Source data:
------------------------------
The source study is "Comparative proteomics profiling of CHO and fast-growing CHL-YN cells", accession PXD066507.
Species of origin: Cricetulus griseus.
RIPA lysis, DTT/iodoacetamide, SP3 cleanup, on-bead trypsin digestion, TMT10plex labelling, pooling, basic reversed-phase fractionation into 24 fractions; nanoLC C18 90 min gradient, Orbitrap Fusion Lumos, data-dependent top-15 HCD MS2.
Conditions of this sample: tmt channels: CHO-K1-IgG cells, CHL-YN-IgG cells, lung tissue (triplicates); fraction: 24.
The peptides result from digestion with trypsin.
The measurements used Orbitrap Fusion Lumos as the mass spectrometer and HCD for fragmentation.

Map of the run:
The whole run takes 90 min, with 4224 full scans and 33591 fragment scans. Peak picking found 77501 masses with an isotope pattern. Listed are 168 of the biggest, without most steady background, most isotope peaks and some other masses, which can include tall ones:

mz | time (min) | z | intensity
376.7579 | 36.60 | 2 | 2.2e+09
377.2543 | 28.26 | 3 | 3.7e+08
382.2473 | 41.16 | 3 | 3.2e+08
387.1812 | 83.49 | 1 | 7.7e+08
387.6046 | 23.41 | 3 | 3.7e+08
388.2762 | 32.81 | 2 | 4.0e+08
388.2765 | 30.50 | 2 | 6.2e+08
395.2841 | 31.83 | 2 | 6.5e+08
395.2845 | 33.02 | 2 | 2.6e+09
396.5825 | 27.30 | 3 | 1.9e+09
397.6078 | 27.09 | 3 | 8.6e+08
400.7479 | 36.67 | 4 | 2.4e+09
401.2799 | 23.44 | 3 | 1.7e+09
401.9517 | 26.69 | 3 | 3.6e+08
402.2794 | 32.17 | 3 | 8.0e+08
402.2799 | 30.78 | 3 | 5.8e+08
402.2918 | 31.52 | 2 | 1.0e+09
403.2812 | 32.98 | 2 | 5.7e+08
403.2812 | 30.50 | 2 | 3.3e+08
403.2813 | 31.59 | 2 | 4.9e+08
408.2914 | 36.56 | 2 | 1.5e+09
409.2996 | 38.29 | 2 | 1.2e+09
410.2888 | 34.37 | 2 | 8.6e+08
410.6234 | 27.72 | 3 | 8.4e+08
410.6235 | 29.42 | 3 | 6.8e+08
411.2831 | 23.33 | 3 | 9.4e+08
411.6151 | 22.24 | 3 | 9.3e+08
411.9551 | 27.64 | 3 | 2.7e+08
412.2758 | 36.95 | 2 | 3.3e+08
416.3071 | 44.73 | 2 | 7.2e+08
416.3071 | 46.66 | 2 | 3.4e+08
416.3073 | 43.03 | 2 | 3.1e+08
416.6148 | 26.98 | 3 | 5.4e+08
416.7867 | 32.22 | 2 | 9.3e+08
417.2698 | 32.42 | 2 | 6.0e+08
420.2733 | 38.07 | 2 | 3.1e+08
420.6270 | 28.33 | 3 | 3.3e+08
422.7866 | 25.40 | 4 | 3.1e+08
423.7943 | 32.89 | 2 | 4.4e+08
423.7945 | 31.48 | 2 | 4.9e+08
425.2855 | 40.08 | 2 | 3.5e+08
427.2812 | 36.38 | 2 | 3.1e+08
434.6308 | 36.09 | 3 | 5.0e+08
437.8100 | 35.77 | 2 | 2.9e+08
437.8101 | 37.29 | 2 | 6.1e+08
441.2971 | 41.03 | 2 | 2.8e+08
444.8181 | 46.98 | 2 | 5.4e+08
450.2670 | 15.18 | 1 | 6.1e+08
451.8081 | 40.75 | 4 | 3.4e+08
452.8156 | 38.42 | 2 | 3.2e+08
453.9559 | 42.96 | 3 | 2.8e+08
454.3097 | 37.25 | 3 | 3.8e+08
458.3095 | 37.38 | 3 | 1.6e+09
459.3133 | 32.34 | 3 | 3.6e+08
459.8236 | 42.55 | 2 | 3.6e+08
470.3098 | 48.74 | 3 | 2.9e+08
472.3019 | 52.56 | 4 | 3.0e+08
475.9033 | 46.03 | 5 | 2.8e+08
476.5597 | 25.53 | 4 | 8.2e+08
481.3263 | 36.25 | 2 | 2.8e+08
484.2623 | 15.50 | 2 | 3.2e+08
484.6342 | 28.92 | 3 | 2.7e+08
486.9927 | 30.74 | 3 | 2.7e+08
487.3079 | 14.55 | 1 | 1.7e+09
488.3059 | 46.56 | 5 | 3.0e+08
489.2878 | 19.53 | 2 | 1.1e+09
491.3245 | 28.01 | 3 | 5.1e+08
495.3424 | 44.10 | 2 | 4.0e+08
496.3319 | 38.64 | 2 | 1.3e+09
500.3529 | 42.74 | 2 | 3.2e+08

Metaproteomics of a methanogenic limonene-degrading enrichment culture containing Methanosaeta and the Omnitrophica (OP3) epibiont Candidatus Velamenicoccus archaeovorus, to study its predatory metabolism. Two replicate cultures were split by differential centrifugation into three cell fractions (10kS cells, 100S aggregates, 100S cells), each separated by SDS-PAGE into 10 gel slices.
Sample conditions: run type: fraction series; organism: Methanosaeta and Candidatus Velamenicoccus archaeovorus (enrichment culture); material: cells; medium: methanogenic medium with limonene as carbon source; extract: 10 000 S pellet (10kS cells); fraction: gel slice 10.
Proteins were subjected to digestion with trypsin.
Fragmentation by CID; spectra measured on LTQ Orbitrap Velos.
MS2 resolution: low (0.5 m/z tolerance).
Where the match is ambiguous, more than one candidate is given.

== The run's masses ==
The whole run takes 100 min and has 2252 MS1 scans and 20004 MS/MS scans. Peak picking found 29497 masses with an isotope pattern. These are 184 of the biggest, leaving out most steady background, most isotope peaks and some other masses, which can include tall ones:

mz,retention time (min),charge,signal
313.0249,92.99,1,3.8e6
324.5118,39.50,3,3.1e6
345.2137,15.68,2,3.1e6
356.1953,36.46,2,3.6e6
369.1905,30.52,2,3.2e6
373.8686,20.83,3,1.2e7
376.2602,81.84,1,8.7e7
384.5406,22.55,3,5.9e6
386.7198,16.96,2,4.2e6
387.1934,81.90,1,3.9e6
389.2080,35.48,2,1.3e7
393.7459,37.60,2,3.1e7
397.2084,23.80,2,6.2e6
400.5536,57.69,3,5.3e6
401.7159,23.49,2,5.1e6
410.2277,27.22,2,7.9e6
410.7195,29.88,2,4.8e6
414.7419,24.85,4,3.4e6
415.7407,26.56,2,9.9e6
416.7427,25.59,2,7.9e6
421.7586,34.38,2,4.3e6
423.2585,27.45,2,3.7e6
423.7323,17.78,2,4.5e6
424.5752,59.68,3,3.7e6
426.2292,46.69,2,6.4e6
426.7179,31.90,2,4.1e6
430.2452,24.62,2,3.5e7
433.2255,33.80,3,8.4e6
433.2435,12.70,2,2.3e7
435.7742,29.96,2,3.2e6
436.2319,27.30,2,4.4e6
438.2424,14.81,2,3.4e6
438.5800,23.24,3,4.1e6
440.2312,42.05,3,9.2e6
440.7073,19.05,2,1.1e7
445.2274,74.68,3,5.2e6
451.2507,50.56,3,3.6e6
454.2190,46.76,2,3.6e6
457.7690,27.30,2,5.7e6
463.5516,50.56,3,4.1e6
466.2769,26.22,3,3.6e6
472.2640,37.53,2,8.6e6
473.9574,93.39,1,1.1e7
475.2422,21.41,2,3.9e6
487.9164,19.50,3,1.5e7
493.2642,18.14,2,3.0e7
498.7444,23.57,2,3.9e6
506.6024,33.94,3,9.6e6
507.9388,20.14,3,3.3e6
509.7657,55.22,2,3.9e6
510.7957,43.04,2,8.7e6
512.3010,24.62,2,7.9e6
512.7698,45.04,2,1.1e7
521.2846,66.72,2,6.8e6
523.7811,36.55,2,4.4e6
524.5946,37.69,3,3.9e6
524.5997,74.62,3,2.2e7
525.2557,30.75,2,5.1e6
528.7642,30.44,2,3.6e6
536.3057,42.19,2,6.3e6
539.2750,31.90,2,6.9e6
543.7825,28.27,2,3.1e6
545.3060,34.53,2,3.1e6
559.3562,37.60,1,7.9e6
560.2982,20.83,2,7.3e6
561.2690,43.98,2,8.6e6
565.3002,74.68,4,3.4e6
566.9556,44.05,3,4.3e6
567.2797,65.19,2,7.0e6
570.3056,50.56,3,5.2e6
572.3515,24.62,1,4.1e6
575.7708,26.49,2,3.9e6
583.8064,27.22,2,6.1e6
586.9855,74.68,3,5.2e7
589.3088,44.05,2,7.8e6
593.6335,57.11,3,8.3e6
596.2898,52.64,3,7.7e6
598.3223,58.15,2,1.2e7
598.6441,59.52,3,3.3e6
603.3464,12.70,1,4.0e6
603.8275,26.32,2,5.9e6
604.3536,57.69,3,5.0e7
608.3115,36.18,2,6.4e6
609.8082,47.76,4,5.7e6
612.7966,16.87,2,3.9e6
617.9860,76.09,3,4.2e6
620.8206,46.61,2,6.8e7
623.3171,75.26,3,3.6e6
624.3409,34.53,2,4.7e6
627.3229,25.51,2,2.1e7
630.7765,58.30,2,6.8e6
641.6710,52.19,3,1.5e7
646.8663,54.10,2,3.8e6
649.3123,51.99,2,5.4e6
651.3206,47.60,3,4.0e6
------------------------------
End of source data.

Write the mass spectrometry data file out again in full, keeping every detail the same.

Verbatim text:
The source study is "Comparative proteomics profiling of CHO and fast-growing CHL-YN cells", accession PXD066507.
Species of origin: Cricetulus griseus.
RIPA lysis, DTT/iodoacetamide, SP3 cleanup, on-bead trypsin digestion, TMT10plex labelling, pooling, basic reversed-phase fractionation into 24 fractions; nanoLC C18 90 min gradient, Orbitrap Fusion Lumos, data-dependent top-15 HCD MS2.
Conditions of this sample: tmt channels: CHO-K1-IgG cells, CHL-YN-IgG cells, lung tissue (triplicates); fraction: 24.
The peptides result from digestion with trypsin.
The measurements used Orbitrap Fusion Lumos as the mass spectrometer and HCD for fragmentation.

Map of the run:
The whole run takes 90 min, with 4224 full scans and 33591 fragment scans. Peak picking found 77501 masses with an isotope pattern. Listed are 168 of the biggest, without most steady background, most isotope peaks and some other masses, which can include tall ones:

mz | time (min) | z | intensity
376.7579 | 36.60 | 2 | 2.2e+09
377.2543 | 28.26 | 3 | 3.7e+08
382.2473 | 41.16 | 3 | 3.2e+08
387.1812 | 83.49 | 1 | 7.7e+08
387.6046 | 23.41 | 3 | 3.7e+08
388.2762 | 32.81 | 2 | 4.0e+08
388.2765 | 30.50 | 2 | 6.2e+08
395.2841 | 31.83 | 2 | 6.5e+08
395.2845 | 33.02 | 2 | 2.6e+09
396.5825 | 27.30 | 3 | 1.9e+09
397.6078 | 27.09 | 3 | 8.6e+08
400.7479 | 36.67 | 4 | 2.4e+09
401.2799 | 23.44 | 3 | 1.7e+09
401.9517 | 26.69 | 3 | 3.6e+08
402.2794 | 32.17 | 3 | 8.0e+08
402.2799 | 30.78 | 3 | 5.8e+08
402.2918 | 31.52 | 2 | 1.0e+09
403.2812 | 32.98 | 2 | 5.7e+08
403.2812 | 30.50 | 2 | 3.3e+08
403.2813 | 31.59 | 2 | 4.9e+08
408.2914 | 36.56 | 2 | 1.5e+09
409.2996 | 38.29 | 2 | 1.2e+09
410.2888 | 34.37 | 2 | 8.6e+08
410.6234 | 27.72 | 3 | 8.4e+08
410.6235 | 29.42 | 3 | 6.8e+08
411.2831 | 23.33 | 3 | 9.4e+08
411.6151 | 22.24 | 3 | 9.3e+08
411.9551 | 27.64 | 3 | 2.7e+08
412.2758 | 36.95 | 2 | 3.3e+08
416.3071 | 44.73 | 2 | 7.2e+08
416.3071 | 46.66 | 2 | 3.4e+08
416.3073 | 43.03 | 2 | 3.1e+08
416.6148 | 26.98 | 3 | 5.4e+08
416.7867 | 32.22 | 2 | 9.3e+08
417.2698 | 32.42 | 2 | 6.0e+08
420.2733 | 38.07 | 2 | 3.1e+08
420.6270 | 28.33 | 3 | 3.3e+08
422.7866 | 25.40 | 4 | 3.1e+08
423.7943 | 32.89 | 2 | 4.4e+08
423.7945 | 31.48 | 2 | 4.9e+08
425.2855 | 40.08 | 2 | 3.5e+08
427.2812 | 36.38 | 2 | 3.1e+08
434.6308 | 36.09 | 3 | 5.0e+08
437.8100 | 35.77 | 2 | 2.9e+08
437.8101 | 37.29 | 2 | 6.1e+08
441.2971 | 41.03 | 2 | 2.8e+08
444.8181 | 46.98 | 2 | 5.4e+08
450.2670 | 15.18 | 1 | 6.1e+08
451.8081 | 40.75 | 4 | 3.4e+08
452.8156 | 38.42 | 2 | 3.2e+08
453.9559 | 42.96 | 3 | 2.8e+08
454.3097 | 37.25 | 3 | 3.8e+08
458.3095 | 37.38 | 3 | 1.6e+09
459.3133 | 32.34 | 3 | 3.6e+08
459.8236 | 42.55 | 2 | 3.6e+08
470.3098 | 48.74 | 3 | 2.9e+08
472.3019 | 52.56 | 4 | 3.0e+08
475.9033 | 46.03 | 5 | 2.8e+08
476.5597 | 25.53 | 4 | 8.2e+08
481.3263 | 36.25 | 2 | 2.8e+08
484.2623 | 15.50 | 2 | 3.2e+08
484.6342 | 28.92 | 3 | 2.7e+08
486.9927 | 30.74 | 3 | 2.7e+08
487.3079 | 14.55 | 1 | 1.7e+09
488.3059 | 46.56 | 5 | 3.0e+08
489.2878 | 19.53 | 2 | 1.1e+09
491.3245 | 28.01 | 3 | 5.1e+08
495.3424 | 44.10 | 2 | 4.0e+08
496.3319 | 38.64 | 2 | 1.3e+09
500.3529 | 42.74 | 2 | 3.2e+08

Metaproteomics of a methanogenic limonene-degrading enrichment culture containing Methanosaeta and the Omnitrophica (OP3) epibiont Candidatus Velamenicoccus archaeovorus, to study its predatory metabolism. Two replicate cultures were split by differential centrifugation into three cell fractions (10kS cells, 100S aggregates, 100S cells), each separated by SDS-PAGE into 10 gel slices.
Sample conditions: run type: fraction series; organism: Methanosaeta and Candidatus Velamenicoccus archaeovorus (enrichment culture); material: cells; medium: methanogenic medium with limonene as carbon source; extract: 10 000 S pellet (10kS cells); fraction: gel slice 10.
Proteins were subjected to digestion with trypsin.
Fragmentation by CID; spectra measured on LTQ Orbitrap Velos.
MS2 resolution: low (0.5 m/z tolerance).
Where the match is ambiguous, more than one candidate is given.

== The run's masses ==
The whole run takes 100 min and has 2252 MS1 scans and 20004 MS/MS scans. Peak picking found 29497 masses with an isotope pattern. These are 184 of the biggest, leaving out most steady background, most isotope peaks and some other masses, which can include tall ones:

mz,retention time (min),charge,signal
313.0249,92.99,1,3.8e6
324.5118,39.50,3,3.1e6
345.2137,15.68,2,3.1e6
356.1953,36.46,2,3.6e6
369.1905,30.52,2,3.2e6
373.8686,20.83,3,1.2e7
376.2602,81.84,1,8.7e7
384.5406,22.55,3,5.9e6
386.7198,16.96,2,4.2e6
387.1934,81.90,1,3.9e6
389.2080,35.48,2,1.3e7
393.7459,37.60,2,3.1e7
397.2084,23.80,2,6.2e6
400.5536,57.69,3,5.3e6
401.7159,23.49,2,5.1e6
410.2277,27.22,2,7.9e6
410.7195,29.88,2,4.8e6
414.7419,24.85,4,3.4e6
415.7407,26.56,2,9.9e6
416.7427,25.59,2,7.9e6
421.7586,34.38,2,4.3e6
423.2585,27.45,2,3.7e6
423.7323,17.78,2,4.5e6
424.5752,59.68,3,3.7e6
426.2292,46.69,2,6.4e6
426.7179,31.90,2,4.1e6
430.2452,24.62,2,3.5e7
433.2255,33.80,3,8.4e6
433.2435,12.70,2,2.3e7
435.7742,29.96,2,3.2e6
436.2319,27.30,2,4.4e6
438.2424,14.81,2,3.4e6
438.5800,23.24,3,4.1e6
440.2312,42.05,3,9.2e6
440.7073,19.05,2,1.1e7
445.2274,74.68,3,5.2e6
451.2507,50.56,3,3.6e6
454.2190,46.76,2,3.6e6
457.7690,27.30,2,5.7e6
463.5516,50.56,3,4.1e6
466.2769,26.22,3,3.6e6
472.2640,37.53,2,8.6e6
473.9574,93.39,1,1.1e7
475.2422,21.41,2,3.9e6
487.9164,19.50,3,1.5e7
493.2642,18.14,2,3.0e7
498.7444,23.57,2,3.9e6
506.6024,33.94,3,9.6e6
507.9388,20.14,3,3.3e6
509.7657,55.22,2,3.9e6
510.7957,43.04,2,8.7e6
512.3010,24.62,2,7.9e6
512.7698,45.04,2,1.1e7
521.2846,66.72,2,6.8e6
523.7811,36.55,2,4.4e6
524.5946,37.69,3,3.9e6
524.5997,74.62,3,2.2e7
525.2557,30.75,2,5.1e6
528.7642,30.44,2,3.6e6
536.3057,42.19,2,6.3e6
539.2750,31.90,2,6.9e6
543.7825,28.27,2,3.1e6
545.3060,34.53,2,3.1e6
559.3562,37.60,1,7.9e6
560.2982,20.83,2,7.3e6
561.2690,43.98,2,8.6e6
565.3002,74.68,4,3.4e6
566.9556,44.05,3,4.3e6
567.2797,65.19,2,7.0e6
570.3056,50.56,3,5.2e6
572.3515,24.62,1,4.1e6
575.7708,26.49,2,3.9e6
583.8064,27.22,2,6.1e6
586.9855,74.68,3,5.2e7
589.3088,44.05,2,7.8e6
593.6335,57.11,3,8.3e6
596.2898,52.64,3,7.7e6
598.3223,58.15,2,1.2e7
598.6441,59.52,3,3.3e6
603.3464,12.70,1,4.0e6
603.8275,26.32,2,5.9e6
604.3536,57.69,3,5.0e7
608.3115,36.18,2,6.4e6
609.8082,47.76,4,5.7e6
612.7966,16.87,2,3.9e6
617.9860,76.09,3,4.2e6
620.8206,46.61,2,6.8e7
623.3171,75.26,3,3.6e6
624.3409,34.53,2,4.7e6
627.3229,25.51,2,2.1e7
630.7765,58.30,2,6.8e6
641.6710,52.19,3,1.5e7
646.8663,54.10,2,3.8e6
649.3123,51.99,2,5.4e6
651.3206,47.60,3,4.0e6